According to Anderson, although all of the documents are available elsewhere, they are buried deep in government and court sites or scattered among the sites of various government watchdog groups and media outlets. It took Anderson about four hours and 2,000 mouseclicks to download more than 13,000 documents related to Vice President Dick Cheney's energy task force from the National Resources Defense Council's website and from Judicial Watch. But a visitor to Anderson's site can download a folder containing all of these documents in a few minutes with a couple of mouseclicks.

The documents, obtained from Freedom of Information Act lawsuits, suggest that the task force, convened in 2001, met secretly and may have colluded with energy companies and lobbyists to craft the nation's energy policy. The documents include a map of Iraqi oil fields, pipelines and refineries, and a document called "Foreign Suitors for Iraqi Oilfield Contracts" dated March 2001, before the attacks on the World Trade Center. They also include a now-infamous e-mail, known as the "If You Were King" memo, written by an Energy Department employee to a lobbyist asking what, if the lobbyist were king, he would like to see included in the nation's energy policy.

For the full story, see Kim Zetter, Downloading for Democracy, Wired Online, July 19, 2004; also check out Thad Anderson's Government Document Library.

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(3) National Commission on Terrorist Attacks Upon the United States

The U.S. government was utterly unprepared on Sept. 11, 2001, to protect the American people from al Qaeda terrorists, who outwitted and outmaneuvered a bureaucracy that had never seriously addressed them as a threat and had never fathomed the possibility of such a calamitous assault on U.S. soil, according to a searing account of failures and missteps released yesterday in the Final Report of the 9/11 Commission.

The 567-page final report of the commission investigating the Sept. 11 attacks chronicles in exhaustive detail the sporadic and failed attempts of the CIA, the FBI and other intelligence agencies to track some of the Sept. 11 plotters and their associates. Although it stops short of blaming President Bush or former president Bill Clinton for the attacks, the document concludes that both administrations were lackluster in their efforts to combat Islamic terrorism and derides congressional oversight of the issue as "dysfunctional."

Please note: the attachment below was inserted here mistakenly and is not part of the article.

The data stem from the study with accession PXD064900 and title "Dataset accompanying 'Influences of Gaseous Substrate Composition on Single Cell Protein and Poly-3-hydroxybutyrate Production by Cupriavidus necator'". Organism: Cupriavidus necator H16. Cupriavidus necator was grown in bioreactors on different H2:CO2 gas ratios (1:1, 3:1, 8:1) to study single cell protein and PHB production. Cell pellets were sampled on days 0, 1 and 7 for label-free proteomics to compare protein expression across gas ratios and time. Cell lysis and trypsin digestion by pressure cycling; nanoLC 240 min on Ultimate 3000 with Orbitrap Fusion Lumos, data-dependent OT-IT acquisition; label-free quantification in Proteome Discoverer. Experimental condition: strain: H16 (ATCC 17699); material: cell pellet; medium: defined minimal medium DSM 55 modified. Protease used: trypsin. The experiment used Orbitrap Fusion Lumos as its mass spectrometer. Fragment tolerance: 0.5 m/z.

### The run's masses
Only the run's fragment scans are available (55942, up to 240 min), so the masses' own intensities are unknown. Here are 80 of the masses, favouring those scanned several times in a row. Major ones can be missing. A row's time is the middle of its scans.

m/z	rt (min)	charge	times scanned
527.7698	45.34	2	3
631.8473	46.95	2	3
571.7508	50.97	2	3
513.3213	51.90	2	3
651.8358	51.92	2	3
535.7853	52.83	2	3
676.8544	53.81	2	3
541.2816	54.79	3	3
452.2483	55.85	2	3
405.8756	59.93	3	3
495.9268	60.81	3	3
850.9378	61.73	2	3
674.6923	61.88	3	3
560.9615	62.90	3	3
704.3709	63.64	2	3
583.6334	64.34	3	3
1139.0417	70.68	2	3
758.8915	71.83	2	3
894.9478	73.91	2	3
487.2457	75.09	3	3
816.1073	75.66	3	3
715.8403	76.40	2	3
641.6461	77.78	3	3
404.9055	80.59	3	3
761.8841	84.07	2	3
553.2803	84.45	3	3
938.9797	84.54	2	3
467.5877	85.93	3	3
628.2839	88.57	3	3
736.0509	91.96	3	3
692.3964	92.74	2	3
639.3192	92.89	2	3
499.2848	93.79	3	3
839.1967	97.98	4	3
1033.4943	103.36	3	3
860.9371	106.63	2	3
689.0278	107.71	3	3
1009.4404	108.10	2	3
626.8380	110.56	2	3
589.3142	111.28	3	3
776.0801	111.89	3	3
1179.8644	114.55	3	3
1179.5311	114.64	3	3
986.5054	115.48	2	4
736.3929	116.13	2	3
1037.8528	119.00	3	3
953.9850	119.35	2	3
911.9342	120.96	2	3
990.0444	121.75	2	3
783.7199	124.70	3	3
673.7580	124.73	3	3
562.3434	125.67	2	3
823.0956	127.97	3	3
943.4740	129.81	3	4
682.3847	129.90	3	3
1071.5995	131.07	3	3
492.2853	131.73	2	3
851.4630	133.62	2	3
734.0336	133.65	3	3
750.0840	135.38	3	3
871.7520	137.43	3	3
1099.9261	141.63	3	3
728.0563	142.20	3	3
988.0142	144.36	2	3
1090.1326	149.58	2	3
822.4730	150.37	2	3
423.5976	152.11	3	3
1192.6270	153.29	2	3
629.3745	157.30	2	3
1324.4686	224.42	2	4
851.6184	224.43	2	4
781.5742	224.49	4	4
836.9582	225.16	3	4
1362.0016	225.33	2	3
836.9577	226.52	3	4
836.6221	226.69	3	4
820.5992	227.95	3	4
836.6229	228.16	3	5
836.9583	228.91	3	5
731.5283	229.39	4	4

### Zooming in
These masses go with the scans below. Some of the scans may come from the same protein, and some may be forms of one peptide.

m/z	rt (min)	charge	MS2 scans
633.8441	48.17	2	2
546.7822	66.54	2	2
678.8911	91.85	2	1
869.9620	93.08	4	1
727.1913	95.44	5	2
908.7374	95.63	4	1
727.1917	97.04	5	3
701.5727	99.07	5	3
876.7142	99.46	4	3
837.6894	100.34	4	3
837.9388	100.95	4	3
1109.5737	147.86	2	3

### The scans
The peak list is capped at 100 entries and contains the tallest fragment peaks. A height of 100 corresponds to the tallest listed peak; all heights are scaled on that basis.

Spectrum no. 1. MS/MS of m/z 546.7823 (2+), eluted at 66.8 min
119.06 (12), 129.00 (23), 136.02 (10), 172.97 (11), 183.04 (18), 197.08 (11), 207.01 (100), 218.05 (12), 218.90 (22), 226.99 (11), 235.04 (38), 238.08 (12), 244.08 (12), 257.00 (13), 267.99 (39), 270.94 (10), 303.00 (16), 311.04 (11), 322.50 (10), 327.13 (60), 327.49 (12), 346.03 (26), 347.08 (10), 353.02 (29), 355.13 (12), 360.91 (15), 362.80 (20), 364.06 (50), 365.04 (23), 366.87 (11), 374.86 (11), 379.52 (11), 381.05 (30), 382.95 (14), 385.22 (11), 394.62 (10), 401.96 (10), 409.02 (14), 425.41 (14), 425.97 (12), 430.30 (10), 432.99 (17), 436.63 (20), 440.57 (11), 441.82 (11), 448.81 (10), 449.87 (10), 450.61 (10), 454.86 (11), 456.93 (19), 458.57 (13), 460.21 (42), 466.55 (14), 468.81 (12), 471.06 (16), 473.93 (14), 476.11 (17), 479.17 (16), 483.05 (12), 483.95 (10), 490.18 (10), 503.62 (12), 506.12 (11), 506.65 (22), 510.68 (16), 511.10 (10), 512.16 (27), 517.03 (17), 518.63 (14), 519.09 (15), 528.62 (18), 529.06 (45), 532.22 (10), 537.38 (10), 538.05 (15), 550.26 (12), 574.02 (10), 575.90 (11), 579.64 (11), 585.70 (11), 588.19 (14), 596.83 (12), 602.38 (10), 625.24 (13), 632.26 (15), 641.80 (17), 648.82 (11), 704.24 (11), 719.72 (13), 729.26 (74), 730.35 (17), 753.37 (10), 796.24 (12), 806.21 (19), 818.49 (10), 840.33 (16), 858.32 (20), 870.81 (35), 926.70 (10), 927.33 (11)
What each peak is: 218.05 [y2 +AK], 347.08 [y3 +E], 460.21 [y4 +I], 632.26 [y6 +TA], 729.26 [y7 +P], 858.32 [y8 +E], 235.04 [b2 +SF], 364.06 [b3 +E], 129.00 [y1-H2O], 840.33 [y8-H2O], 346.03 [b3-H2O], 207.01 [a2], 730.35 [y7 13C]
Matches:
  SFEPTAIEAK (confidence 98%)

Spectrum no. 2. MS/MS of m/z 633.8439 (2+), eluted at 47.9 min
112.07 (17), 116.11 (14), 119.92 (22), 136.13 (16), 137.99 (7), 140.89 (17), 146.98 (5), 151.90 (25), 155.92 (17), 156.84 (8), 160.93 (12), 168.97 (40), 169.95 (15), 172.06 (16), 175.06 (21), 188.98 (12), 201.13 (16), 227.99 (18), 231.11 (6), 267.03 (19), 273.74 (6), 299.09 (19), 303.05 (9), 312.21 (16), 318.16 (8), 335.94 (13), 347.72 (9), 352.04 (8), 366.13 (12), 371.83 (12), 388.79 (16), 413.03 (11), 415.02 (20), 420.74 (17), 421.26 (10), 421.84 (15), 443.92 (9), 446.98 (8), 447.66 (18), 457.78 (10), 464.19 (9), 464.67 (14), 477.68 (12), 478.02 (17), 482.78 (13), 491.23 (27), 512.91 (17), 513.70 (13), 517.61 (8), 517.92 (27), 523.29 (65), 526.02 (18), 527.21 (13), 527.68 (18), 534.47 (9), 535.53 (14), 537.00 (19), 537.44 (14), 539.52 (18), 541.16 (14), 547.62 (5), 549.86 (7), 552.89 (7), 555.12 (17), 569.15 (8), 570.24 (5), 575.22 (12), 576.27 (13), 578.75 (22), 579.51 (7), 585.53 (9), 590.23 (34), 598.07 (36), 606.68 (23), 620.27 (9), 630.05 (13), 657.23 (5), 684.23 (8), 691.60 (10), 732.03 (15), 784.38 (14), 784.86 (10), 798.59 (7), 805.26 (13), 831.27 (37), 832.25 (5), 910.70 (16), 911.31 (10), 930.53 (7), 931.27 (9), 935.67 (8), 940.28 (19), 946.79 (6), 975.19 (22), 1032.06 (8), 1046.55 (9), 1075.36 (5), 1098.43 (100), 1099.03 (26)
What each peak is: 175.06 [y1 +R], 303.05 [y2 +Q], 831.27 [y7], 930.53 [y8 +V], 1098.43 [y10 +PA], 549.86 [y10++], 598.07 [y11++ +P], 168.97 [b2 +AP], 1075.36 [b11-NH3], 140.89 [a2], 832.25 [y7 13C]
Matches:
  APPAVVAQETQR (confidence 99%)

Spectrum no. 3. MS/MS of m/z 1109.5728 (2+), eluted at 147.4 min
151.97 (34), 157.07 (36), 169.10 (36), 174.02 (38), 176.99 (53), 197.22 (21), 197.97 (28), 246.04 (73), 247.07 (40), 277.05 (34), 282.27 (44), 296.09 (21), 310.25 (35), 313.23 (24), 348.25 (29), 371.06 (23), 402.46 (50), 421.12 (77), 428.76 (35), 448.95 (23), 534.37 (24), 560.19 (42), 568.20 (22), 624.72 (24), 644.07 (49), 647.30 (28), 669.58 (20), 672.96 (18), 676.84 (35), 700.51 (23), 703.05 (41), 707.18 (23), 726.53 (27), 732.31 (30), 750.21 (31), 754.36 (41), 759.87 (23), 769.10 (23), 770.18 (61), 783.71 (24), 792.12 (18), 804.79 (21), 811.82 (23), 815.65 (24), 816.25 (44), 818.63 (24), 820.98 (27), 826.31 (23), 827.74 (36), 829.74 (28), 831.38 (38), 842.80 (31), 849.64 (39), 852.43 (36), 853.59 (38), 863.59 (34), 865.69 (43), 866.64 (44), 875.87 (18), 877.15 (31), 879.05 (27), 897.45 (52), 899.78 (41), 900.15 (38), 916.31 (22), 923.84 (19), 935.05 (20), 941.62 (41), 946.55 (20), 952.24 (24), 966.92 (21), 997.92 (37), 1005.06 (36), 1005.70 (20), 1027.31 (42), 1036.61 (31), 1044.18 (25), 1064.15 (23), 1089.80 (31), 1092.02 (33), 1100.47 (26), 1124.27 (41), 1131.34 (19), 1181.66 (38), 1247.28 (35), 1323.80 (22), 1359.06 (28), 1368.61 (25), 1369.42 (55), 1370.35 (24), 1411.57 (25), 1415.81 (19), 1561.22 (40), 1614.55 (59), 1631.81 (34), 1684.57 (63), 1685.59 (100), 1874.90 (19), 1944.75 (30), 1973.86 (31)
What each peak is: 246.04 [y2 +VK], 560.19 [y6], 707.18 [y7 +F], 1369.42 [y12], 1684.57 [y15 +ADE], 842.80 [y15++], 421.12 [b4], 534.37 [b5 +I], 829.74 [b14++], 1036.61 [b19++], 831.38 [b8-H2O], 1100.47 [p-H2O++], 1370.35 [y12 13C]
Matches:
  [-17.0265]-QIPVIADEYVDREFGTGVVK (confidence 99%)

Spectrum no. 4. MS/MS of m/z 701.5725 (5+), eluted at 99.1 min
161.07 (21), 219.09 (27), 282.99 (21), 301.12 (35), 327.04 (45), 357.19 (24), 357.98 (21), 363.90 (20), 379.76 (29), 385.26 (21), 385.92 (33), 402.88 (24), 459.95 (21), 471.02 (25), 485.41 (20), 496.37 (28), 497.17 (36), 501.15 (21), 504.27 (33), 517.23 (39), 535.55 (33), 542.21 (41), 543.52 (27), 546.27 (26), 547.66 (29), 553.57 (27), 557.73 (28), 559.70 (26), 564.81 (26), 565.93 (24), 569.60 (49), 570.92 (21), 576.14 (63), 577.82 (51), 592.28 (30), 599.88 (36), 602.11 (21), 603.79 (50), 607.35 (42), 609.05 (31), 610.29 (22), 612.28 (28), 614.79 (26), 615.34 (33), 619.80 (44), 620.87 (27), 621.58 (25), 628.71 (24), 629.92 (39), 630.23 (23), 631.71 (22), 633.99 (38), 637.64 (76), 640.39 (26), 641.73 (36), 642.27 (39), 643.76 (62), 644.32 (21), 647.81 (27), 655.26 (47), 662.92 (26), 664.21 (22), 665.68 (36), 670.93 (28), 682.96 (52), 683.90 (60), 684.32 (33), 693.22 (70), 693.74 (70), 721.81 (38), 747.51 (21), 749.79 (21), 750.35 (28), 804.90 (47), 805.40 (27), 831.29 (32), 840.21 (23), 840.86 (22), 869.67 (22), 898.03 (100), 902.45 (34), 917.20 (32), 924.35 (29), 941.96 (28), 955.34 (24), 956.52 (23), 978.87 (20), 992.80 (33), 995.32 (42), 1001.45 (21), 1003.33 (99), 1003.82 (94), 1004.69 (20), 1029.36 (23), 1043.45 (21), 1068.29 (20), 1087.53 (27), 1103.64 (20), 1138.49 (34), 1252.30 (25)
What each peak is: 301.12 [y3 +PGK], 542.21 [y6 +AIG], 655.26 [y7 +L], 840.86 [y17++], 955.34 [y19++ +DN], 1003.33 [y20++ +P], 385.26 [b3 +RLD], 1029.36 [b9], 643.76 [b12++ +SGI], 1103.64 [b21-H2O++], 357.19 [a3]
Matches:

"The 9/11 Commission Report," available in paperback in bookstores nationwide, proposes a series of controversial reforms that would amount to perhaps the most dramatic restructuring of the U.S. government in half a century. The 10-member bipartisan panel recommends forming a new Cabinet-level office of national intelligence and creating a terrorism center that would not only analyze intelligence but also run its own counterterrorism operations at home and abroad. The commission wants Congress to completely change the way it governs the intelligence community as well.

In proposals that would have a major impact on virtually every American, the report advocates encoding U.S. passports with personal information -- as is now required for some foreigners entering the United States -- and recommends standardized driver's licenses nationwide. Both ideas were met with immediate criticism from civil liberties advocates.

The 9-11 Commission's Final Report is also available on GPO Access at http://www.gpoaccess.gov/911/index.html. The Report has been made available in its entirety, as a single PDF file, and is also available as a collection of smaller PDFs arranged in a browse table based on the document's table of contents.

Copies of the Final Report of the National Commission on Terrorist Attacks Upon the United States (S/N: 041-015-00236-8) are also available for purchase from the U.S. Government Online Bookstore at http://bookstore.gpo.gov/911commission.html for $13.25 ($8.50, plus $4.75 for Priority Mail shipping and handling). A 32 page executive summary of the Final Report is now being printed and will be distributed to depository libraries as soon as it is available. The summary will be available for sale (S/N: 041-015-00237-6) for $3.00. The Washington Post has already made it available via the web.

In addition, the Final Report of the National Commission on Terrorist Attacks Upon the United States (9-11 Commission) will be distributed to Federal depository libraries in paper format under: Y 3.2:T 27/2/FINAL

For the full story, see Dan Eggen, 9/11 Panel Chronicles U.S. Failures, Washington Post, July 23, 2004 and Michele Worthington, Librarian, Information Dissemination (Superintendent of Documents), U.S. Government Printing Office; GOVDOC-L, July 22, 2004.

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(4) More 9/11 Commission Analysis

The federal commission investigating the Sept. 11 terrorist attacks issued its final report Thursday, saying senior government employees bear some responsibility for the attacks and recommending a massive reorganization of the federal government.

The National Commission on Terrorist Attacks Upon the United States does not blame individuals for the attacks or conclude that the attacks could have been prevented, but says that federal agencies were not prepared, especially within the intelligence community, for the kind of attacks that occurred.

"This was a failure of policy, management, capability and, above all, a failure of imagination," Commission Chairman Thomas Kean said following the report's release. "None of the measures adopted by the United States government before 9/11 disturbed or even delayed the progress of the al Qaeda plot."